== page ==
Commitment information rate (CIR)
Agreed parameters between a customer and a frame relay carrier. This is a type of LSA.
Service Level Agreement (LSA)
Agreement signed between a customer and a carrier before any virtual networks are established.
Allows a customer to exceed the committed information rate by a fixed amount for brief moments of time.
Asynchronous Transfer Model (ATM)
Very high speed packet switched service that is offered by a number of communication companies. A Business that wants to send data between two points at very high transfer rates might consider using this.
53-byte data packages sent through the Asynchronous Transfer Model (ATM)
Virtual Channel Connection (VCC)
Logical Connection required before ATMs can transfer any data. Must be created over a virtual path connection (VPC)
Virtual path connection (VPC)
A bundle of Virtual Channel Connections that have the same endpoints. Used for control signaling, network management and routing.
When a VCC transmits user-to-network control signaling.
When a VCC transmits network management and routing signals.
Class of Service
Definition of a type of traffic and the underlying technology that will support that type of traffic.
Constant Bit Rate (CBR)
Similar to a current telephone system leased line, CBR is the most expensive class of service. Delivers a high-speed continuous data stream that can be used with transmission-intensive applications.
Variable Bit Rate (VBR)
Used for real-time applications, the applications that use VBR send bursts of data, and the Asynchronous Transfer Model network guarantees that the VBR traffic is delivered on time.
Available Bit Rate (ABR)
Good for traffic that does not have to arrive in a certain amount of time, provides feedback that indicates if a part of the Asynchronous Transfer Model network is experiencing congestion.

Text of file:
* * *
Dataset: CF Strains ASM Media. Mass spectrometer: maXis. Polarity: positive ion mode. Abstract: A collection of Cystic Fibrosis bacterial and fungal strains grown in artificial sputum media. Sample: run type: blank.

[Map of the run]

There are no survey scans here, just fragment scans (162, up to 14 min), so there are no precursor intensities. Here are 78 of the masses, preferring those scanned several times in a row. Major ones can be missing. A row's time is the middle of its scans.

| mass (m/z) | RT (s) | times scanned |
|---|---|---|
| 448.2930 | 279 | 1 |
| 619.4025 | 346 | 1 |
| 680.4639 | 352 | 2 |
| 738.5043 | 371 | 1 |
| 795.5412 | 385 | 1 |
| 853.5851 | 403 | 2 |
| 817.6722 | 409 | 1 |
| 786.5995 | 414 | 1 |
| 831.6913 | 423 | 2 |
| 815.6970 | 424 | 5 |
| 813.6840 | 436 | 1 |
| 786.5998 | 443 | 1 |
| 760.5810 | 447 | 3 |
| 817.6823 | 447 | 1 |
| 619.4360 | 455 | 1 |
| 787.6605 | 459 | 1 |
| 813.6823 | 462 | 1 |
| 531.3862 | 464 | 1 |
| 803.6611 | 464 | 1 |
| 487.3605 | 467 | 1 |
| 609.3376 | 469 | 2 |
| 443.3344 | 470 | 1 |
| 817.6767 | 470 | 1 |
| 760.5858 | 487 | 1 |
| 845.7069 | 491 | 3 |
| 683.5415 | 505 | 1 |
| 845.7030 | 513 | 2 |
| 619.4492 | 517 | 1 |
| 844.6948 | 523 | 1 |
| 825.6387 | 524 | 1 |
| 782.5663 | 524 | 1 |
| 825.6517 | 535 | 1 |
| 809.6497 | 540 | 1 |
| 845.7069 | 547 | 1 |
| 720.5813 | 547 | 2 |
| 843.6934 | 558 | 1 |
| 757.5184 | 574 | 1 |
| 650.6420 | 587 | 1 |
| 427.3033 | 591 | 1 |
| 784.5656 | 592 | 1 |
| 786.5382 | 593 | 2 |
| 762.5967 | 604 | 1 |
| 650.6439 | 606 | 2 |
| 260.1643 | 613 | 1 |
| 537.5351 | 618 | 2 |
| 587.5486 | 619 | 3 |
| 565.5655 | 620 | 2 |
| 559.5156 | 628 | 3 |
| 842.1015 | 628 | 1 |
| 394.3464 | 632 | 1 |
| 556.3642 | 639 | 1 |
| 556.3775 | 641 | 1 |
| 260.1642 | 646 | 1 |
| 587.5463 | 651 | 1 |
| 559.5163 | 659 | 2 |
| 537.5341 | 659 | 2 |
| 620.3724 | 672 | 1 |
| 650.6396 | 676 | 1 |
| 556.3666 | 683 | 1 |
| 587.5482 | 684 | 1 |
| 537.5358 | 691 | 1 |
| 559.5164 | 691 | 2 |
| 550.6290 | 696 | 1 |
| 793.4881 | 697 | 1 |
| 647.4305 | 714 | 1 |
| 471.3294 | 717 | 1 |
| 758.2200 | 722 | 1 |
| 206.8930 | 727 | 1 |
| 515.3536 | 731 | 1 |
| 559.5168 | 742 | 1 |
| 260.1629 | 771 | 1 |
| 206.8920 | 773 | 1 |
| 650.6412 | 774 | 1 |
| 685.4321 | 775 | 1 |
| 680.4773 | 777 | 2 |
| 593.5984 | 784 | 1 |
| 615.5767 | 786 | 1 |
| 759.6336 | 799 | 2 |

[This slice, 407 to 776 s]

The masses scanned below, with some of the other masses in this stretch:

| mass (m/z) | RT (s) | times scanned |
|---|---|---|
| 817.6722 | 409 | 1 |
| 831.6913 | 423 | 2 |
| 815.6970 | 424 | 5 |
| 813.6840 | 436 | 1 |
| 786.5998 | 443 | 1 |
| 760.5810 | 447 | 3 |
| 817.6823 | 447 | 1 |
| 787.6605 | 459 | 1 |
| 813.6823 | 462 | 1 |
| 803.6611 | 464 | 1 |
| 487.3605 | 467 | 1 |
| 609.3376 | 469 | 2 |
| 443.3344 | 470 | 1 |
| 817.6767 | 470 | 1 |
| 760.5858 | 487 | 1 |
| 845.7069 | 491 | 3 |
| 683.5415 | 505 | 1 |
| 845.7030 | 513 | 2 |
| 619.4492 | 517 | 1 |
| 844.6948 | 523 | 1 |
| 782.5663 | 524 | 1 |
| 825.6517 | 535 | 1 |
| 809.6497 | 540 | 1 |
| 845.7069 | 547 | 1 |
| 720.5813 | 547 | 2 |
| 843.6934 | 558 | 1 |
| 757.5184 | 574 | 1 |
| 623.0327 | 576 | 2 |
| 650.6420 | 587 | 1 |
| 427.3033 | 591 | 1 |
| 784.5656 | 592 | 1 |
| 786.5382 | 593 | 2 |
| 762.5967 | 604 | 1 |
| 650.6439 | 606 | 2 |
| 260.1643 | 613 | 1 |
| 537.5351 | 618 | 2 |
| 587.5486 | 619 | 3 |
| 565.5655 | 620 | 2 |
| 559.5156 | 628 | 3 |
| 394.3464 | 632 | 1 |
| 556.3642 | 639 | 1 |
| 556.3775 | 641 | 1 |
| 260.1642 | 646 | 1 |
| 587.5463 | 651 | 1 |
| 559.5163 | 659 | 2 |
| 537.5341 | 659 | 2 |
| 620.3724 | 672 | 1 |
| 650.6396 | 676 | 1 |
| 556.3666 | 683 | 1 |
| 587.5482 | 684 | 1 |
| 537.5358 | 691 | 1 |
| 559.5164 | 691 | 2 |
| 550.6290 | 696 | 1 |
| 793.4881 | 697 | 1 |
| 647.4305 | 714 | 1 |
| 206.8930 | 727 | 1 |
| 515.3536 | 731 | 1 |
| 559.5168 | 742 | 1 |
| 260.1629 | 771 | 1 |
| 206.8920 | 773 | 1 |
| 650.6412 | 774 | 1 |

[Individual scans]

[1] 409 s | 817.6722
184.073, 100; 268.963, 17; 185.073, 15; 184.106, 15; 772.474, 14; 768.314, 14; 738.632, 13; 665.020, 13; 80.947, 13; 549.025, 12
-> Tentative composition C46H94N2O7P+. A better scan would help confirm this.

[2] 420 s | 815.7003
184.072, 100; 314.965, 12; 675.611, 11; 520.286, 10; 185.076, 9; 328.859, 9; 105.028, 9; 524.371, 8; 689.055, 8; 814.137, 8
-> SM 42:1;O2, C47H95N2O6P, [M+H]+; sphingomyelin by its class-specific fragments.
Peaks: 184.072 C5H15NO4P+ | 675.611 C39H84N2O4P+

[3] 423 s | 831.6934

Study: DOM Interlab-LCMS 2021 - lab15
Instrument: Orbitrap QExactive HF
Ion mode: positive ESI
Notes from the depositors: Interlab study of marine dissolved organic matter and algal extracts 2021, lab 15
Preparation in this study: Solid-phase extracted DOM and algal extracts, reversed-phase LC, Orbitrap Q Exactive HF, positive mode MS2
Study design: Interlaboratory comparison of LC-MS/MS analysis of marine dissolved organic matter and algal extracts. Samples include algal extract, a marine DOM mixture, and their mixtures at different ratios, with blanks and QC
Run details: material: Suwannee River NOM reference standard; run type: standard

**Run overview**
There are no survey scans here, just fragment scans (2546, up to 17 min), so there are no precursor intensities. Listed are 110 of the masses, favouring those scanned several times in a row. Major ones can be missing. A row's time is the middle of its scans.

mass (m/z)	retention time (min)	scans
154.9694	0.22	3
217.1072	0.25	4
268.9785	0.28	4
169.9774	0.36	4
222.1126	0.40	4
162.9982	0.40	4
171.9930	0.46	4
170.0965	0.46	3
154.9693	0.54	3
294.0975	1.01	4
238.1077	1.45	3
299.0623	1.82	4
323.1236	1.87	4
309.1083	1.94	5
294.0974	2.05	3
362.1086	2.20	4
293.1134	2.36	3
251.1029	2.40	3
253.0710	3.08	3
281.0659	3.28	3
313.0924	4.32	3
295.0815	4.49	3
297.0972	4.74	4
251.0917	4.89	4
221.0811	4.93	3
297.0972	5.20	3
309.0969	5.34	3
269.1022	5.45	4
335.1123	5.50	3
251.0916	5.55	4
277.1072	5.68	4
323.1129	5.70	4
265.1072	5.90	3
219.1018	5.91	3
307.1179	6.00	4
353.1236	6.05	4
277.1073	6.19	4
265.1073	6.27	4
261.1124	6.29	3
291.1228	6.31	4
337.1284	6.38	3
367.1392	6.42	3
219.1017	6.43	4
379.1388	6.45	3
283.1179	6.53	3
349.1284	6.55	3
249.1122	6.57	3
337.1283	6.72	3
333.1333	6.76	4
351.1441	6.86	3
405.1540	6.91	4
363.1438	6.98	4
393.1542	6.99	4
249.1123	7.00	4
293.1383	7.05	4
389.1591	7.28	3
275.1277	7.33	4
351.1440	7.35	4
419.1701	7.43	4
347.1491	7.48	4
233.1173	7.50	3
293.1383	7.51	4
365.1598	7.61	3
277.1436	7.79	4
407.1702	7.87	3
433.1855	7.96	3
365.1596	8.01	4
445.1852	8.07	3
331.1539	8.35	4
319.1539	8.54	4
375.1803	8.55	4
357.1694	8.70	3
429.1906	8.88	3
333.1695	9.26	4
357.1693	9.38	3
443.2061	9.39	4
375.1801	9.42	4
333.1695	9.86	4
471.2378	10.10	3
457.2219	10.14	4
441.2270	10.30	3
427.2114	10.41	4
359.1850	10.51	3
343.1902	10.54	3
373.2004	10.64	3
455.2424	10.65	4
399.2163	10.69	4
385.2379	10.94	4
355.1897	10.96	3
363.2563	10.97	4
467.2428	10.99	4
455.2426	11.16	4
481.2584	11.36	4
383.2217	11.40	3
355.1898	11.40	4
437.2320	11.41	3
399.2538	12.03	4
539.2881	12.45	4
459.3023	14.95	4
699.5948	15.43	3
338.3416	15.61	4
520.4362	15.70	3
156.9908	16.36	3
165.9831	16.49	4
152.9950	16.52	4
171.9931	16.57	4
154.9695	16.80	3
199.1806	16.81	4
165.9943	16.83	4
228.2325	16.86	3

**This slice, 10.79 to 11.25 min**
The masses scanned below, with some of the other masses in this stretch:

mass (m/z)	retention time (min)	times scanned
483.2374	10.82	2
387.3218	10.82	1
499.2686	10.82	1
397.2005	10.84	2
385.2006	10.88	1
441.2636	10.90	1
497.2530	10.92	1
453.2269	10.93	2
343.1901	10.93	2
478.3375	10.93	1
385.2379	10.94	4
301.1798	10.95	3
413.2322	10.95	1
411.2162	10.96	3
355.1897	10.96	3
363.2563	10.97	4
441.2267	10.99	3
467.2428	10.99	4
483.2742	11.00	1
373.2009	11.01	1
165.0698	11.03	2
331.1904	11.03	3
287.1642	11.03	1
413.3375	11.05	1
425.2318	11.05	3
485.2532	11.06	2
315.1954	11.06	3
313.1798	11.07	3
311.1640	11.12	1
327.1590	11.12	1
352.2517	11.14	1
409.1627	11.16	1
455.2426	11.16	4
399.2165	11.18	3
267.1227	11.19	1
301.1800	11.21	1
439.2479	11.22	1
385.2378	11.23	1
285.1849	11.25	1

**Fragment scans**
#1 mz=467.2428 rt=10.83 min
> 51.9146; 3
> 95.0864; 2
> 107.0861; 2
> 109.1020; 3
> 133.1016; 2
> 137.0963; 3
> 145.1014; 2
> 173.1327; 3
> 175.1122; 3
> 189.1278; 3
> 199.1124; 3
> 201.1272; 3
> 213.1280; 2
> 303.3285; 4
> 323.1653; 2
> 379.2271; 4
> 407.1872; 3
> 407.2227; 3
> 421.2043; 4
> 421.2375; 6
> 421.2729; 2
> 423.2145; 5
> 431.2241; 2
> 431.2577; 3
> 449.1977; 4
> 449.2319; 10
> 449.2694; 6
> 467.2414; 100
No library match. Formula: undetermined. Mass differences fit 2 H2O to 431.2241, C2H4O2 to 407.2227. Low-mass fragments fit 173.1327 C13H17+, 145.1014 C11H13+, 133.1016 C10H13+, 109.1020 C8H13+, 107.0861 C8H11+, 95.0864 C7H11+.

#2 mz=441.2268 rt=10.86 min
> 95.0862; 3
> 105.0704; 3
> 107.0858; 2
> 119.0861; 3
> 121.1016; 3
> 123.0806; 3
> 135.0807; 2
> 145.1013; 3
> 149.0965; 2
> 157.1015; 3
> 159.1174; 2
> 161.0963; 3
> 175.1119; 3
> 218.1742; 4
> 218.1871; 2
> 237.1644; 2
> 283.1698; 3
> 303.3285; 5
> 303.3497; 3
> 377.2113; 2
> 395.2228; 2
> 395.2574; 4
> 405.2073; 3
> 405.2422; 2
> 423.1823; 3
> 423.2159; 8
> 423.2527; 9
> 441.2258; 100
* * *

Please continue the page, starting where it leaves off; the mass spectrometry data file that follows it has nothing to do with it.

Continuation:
Unspecified Bit Rate (UBR)
There are no promises to when the data may be sent, there is no congestion feedback as opposed to ABR. Transmission using UBR might not make it to the final destination. Least expensive service.
Computer Telephony Integration (CTI)
Combines traditional voice networks with modern computer networks.
Users utilize a single desktop application to send and receive e-mail, voice mail and faxes
Interactive Voice Response
When a customer calls a company, his or her telephone number is used to extract the customer’s records from a corporate database. The customer records are displayed on a service representative’s workstation as the representative answers the telephone.
Integrated Voice Recognition and Response
A user calling into a company telephone system provides some form of data by speaking into the telephone, and a database query is performed using this spoken information.
Third party call control
users have the ability to control a call, for example, set up a conference call without being a part of it.
PBX Graphical user Interface
GUI representing call hold, call transfer, and call conferencing and other telephone communications options.
users can specify telephone numbers that are allowed to get through. All other calls will be routed to an attendant or voice mailbox.
Customized Menuing Systems
The capability of interactive phone menu system. “If you would like to make a call press 1, if not press 2, press 4 to speak to the operator”
Convergence of real-time and non real time communication services such as telephony, instant messaging, video conferencing, speech recognition, voice mail, e-mail, etc.